Your letter about friendships was beautiful. It was a good reminder that some friendships go pop! and there they are, while others grow slowly, through shared experiences and tears and lots and lots of iced coffees. Also, thanks for your honesty about the ups and downs of friendship. I firmly believe that good friends annoy the heck out of each other, are honest about it, and move right along.
I’ve got a friendship of my own that I’m working on, in a sort of unusual way. You see, I have this friend, who also happens to be my husband. His name is Marty. We are very (very) different, and as you well know, friendship with someone who is very (very) different than yourself can be… challenging. Yes, yes. Challenging. (You’re married, so you know the nuances.)
In light of these challenges that we face, as friends and as a couple working hard to stay married ‘till death do us part, we’ve learned that we have to find things, something, anything, to do together. When he’s tinkering in the garage, and I’m curled up with a book, there’s not much friendship going on. Also crucial: these “shared experiences” need to be fun. Side-by-side floor mopping only gets you so far.
Enter wedding photography.
We started this baby business of ours shortly after we got married. Marty loved the technicalities of how camera gear worked, and I loved taking beautiful pictures. Now that we have kids, it’s harder to find the time (and babysitters) for all-day wedding shoots, but it’s so very worth it.
I’ve got hundreds of stories I could tell you about wedding photography with Marty. For example, the guy is an Eagle Scout. Do you have any idea how handy it is to have an Eagle Scout with you when you’re photographing a wedding? Anything breaks, and boom, he does this whoosh whoosh ninja thing and fixes it, with electrical tape or a screwdriver that he pulls out of nowhere. At least once during a wedding day, I’ll grab his camera, shove mine into his hands, say, “Fix this please!” and run off to catch up with the bride and groom. He’ll do whatever needs to be done and have it back to me in under a minute. I can’t tell you how much more I appreciate him when we’re working together. At home, we do diapers together. He empties the dishwasher, I take out the garbage, we both fold laundry (I hate laundry). It’s all normal, repetitious, ordinary. But on a wedding day? I’m seeing this guy with new, much more appreciative eyes.
Together, we corral guests for family pictures. He talks to the DJs and the videographers, wins over skeptical grooms, and gets the little kids to smile. He brings me water, and sometimes wedding cake (yay!), during a lull in the dancing at receptions. He knows my dorky hand signals when I’ve got him running around with an off-camera flash during the first dance. When a well-meaning guest comes up to chat with me about my camera while I’m taking the three seconds I can spare to photograph the cake, Marty plays interference, listening to their photography stories and answering their questions. He also comes to my defense. Wedding guests who have consumed one-too-many Tequila Sunrises, surly vendors, not-so-nice officiants: we smile, shoulder to shoulder, and (respectively) shoo them away, win them over, nod and comply. We talk about the bride and groom and their families on the drive home, because we love them, and we’re so happy. Weddings are happy.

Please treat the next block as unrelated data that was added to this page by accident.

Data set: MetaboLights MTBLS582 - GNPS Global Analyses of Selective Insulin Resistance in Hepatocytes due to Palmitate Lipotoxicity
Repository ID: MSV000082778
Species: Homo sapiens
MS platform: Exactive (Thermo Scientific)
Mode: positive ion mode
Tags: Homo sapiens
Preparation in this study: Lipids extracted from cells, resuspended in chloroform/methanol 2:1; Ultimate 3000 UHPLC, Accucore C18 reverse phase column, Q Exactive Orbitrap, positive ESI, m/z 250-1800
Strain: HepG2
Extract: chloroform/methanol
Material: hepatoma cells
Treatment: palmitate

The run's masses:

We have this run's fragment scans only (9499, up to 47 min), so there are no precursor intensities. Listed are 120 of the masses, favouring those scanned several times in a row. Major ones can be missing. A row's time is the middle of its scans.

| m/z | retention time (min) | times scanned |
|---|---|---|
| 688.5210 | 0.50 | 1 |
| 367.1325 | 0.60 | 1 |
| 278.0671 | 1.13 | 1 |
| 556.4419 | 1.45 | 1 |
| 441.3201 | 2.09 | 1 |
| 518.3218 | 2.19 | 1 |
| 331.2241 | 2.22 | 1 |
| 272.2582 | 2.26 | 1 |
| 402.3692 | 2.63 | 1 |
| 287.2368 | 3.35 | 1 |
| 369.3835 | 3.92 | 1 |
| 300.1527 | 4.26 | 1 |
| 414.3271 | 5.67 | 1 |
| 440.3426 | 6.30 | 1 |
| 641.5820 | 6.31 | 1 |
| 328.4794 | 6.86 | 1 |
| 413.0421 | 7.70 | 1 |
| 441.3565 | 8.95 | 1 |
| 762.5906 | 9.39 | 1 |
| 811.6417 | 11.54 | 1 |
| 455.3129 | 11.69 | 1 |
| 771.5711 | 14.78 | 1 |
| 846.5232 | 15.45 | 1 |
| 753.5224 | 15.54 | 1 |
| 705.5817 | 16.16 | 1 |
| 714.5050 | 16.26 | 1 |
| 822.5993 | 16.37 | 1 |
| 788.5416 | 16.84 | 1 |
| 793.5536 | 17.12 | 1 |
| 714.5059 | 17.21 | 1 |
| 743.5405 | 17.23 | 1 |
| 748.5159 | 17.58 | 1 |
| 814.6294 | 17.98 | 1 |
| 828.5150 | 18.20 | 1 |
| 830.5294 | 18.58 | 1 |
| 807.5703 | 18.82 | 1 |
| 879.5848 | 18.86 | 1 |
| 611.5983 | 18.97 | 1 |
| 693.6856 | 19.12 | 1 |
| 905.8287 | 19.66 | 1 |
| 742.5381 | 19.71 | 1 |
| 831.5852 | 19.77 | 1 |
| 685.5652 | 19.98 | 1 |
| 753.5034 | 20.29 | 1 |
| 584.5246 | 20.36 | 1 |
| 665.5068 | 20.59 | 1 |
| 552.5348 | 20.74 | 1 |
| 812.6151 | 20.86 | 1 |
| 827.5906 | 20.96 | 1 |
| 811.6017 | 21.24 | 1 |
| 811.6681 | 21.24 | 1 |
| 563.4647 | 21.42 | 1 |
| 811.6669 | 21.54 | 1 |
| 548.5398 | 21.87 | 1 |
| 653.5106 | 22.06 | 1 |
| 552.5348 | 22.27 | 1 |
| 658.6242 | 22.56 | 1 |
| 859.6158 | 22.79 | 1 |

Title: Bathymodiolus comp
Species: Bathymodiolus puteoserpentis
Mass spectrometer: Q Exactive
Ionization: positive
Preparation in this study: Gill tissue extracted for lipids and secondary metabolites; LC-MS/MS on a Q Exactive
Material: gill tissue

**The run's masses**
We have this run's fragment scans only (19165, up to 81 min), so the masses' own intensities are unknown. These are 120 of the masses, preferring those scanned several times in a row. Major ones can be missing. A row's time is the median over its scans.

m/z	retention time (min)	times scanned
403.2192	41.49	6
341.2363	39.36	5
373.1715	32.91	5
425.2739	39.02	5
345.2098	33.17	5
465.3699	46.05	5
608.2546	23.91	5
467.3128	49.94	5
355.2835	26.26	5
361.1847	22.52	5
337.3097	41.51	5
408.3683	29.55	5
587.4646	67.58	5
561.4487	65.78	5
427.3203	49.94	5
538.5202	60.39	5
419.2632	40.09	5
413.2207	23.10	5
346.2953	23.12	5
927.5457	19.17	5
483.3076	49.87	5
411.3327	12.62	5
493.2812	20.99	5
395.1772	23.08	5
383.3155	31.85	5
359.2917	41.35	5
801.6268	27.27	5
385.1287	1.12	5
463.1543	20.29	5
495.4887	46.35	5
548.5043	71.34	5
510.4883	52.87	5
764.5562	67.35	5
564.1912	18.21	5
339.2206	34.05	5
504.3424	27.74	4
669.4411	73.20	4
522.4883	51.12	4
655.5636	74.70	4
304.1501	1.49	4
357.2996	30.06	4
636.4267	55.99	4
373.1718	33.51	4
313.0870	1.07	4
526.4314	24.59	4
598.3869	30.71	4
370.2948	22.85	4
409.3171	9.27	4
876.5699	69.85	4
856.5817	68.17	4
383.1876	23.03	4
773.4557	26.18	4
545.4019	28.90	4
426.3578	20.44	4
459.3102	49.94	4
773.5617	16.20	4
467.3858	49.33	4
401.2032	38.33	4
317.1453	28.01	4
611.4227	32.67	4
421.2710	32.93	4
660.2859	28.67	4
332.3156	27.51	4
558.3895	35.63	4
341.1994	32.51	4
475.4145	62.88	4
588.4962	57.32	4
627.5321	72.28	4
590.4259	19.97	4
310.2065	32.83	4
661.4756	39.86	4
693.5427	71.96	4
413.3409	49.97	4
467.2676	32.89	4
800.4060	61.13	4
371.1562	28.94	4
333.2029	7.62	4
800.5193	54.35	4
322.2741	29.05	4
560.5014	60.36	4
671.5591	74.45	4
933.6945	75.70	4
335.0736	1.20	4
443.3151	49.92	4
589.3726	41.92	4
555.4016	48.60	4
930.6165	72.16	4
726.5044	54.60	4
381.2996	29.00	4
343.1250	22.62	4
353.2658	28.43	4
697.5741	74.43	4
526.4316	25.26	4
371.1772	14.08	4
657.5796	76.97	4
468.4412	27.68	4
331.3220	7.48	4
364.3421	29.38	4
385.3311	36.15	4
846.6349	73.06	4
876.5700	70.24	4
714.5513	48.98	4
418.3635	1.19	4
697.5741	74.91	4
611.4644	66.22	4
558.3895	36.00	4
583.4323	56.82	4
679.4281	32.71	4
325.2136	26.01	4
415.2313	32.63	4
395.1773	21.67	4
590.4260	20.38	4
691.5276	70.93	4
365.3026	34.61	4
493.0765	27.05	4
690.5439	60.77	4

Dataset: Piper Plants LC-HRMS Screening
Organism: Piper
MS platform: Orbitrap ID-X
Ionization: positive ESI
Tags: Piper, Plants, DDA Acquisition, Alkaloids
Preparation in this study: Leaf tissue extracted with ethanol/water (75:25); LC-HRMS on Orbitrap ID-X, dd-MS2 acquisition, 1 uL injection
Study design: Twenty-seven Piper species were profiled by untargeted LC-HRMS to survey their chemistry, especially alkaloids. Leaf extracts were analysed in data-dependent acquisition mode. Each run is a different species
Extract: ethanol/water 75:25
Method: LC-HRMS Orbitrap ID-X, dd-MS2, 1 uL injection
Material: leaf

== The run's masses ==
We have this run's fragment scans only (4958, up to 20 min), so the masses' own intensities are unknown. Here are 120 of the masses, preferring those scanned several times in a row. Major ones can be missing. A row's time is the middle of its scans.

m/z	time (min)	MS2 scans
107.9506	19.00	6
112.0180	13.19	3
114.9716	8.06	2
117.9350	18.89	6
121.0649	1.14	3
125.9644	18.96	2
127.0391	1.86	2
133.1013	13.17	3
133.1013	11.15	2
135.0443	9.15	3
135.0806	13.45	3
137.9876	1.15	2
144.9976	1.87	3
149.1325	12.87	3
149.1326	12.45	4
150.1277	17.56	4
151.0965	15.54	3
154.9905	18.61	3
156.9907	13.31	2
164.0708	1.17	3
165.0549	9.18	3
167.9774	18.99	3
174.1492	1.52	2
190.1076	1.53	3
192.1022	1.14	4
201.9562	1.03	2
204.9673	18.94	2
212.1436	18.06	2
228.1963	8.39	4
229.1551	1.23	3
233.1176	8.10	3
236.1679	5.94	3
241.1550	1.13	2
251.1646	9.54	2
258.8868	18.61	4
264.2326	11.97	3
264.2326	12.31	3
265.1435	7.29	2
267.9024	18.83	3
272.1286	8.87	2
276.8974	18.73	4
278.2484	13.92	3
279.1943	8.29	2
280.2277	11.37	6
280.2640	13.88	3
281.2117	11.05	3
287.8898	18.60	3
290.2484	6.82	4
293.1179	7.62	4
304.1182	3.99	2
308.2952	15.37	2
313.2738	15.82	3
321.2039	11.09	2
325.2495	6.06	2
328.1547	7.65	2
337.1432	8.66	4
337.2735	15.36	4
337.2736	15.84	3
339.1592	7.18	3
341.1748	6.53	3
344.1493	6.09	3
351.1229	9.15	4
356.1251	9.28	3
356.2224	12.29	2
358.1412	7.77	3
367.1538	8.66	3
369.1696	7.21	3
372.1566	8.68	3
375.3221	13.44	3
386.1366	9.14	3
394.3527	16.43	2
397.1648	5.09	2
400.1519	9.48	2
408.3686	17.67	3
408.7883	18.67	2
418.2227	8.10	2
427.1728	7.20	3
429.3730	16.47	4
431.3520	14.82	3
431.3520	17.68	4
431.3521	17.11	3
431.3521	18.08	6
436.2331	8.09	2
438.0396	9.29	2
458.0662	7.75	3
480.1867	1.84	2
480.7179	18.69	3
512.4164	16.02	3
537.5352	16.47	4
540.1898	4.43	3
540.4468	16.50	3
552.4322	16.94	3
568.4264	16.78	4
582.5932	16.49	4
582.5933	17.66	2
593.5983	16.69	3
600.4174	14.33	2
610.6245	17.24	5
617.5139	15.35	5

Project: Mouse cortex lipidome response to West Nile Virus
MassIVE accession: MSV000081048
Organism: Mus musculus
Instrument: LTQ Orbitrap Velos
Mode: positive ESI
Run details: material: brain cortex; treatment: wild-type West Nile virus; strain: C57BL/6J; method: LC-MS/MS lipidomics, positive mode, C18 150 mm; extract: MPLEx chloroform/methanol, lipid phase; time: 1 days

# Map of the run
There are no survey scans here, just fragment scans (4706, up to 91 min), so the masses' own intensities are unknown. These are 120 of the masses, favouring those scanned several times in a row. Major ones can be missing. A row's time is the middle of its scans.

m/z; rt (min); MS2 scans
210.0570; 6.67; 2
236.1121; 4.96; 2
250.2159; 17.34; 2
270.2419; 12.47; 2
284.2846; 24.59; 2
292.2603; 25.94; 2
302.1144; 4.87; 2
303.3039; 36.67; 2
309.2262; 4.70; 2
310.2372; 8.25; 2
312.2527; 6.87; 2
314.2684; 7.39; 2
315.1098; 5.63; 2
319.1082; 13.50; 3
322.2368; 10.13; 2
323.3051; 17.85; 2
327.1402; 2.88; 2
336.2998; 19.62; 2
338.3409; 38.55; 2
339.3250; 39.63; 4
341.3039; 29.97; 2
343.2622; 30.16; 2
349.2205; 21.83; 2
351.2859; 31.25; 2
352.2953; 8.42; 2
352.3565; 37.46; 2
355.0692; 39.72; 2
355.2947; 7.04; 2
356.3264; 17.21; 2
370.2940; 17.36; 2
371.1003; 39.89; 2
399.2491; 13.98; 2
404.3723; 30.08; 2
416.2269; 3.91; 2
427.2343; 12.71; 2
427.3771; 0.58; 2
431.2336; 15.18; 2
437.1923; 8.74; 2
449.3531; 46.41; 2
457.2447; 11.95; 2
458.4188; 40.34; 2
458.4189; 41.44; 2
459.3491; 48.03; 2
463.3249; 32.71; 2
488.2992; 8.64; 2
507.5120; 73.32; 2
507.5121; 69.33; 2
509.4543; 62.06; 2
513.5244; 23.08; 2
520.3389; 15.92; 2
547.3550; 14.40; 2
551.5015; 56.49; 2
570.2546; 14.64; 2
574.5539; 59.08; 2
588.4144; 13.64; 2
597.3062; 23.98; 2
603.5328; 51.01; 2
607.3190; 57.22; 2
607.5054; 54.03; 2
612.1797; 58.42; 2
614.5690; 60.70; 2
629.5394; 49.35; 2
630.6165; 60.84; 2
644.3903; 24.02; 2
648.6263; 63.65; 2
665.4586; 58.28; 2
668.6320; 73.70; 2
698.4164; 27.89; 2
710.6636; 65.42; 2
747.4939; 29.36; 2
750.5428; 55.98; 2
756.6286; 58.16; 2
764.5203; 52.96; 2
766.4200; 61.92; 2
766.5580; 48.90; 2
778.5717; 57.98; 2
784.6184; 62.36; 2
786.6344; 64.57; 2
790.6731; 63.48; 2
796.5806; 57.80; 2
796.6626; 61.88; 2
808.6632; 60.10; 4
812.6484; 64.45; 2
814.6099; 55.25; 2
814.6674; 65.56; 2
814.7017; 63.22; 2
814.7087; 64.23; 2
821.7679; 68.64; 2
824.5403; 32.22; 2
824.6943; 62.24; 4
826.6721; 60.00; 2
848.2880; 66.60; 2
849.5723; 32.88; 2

I can’t tell you how many times we’ll pass by each other at the back of the church, during the ceremony, and he’ll be mouthing the vows to me: for richer or for poorer… as long as we both shall live. I also can’t tell you how many times I’ve given him dirty looks for photo-bombing a picture I was taking (he rolls his eyes and tells me to relax). One time, I was photographing the bride and groom, and wasn’t watching where I was going. Marty and I collided, hard. I gave him a look that I hoped was WITHERING. He grinned, kissed me on the cheek, said something that made the bride and groom laugh, and kept on walking.
So we’ve found it, this little thing that we do together, that we invest time and energy into. We do fist bumps behind the scenes, or get all excited when one of us nails a shot. I bust a move during “Footloose,” and he’s like, “Yeah… no." We act dorky. It’s refreshing, because as parents, you don’t really get to act dorky. (You also don’t get to dress up. Confession: I wear heels when I shoot weddings, because I never ever get to wear them anywhere else. My feet are crying ugly tears at the end of the day, but my silly heart is happy.)
Like marriage, wedding photography is hard work, but it’s good work, and well worth the effort – dorky dance moves, withering looks, wedding cake, and all.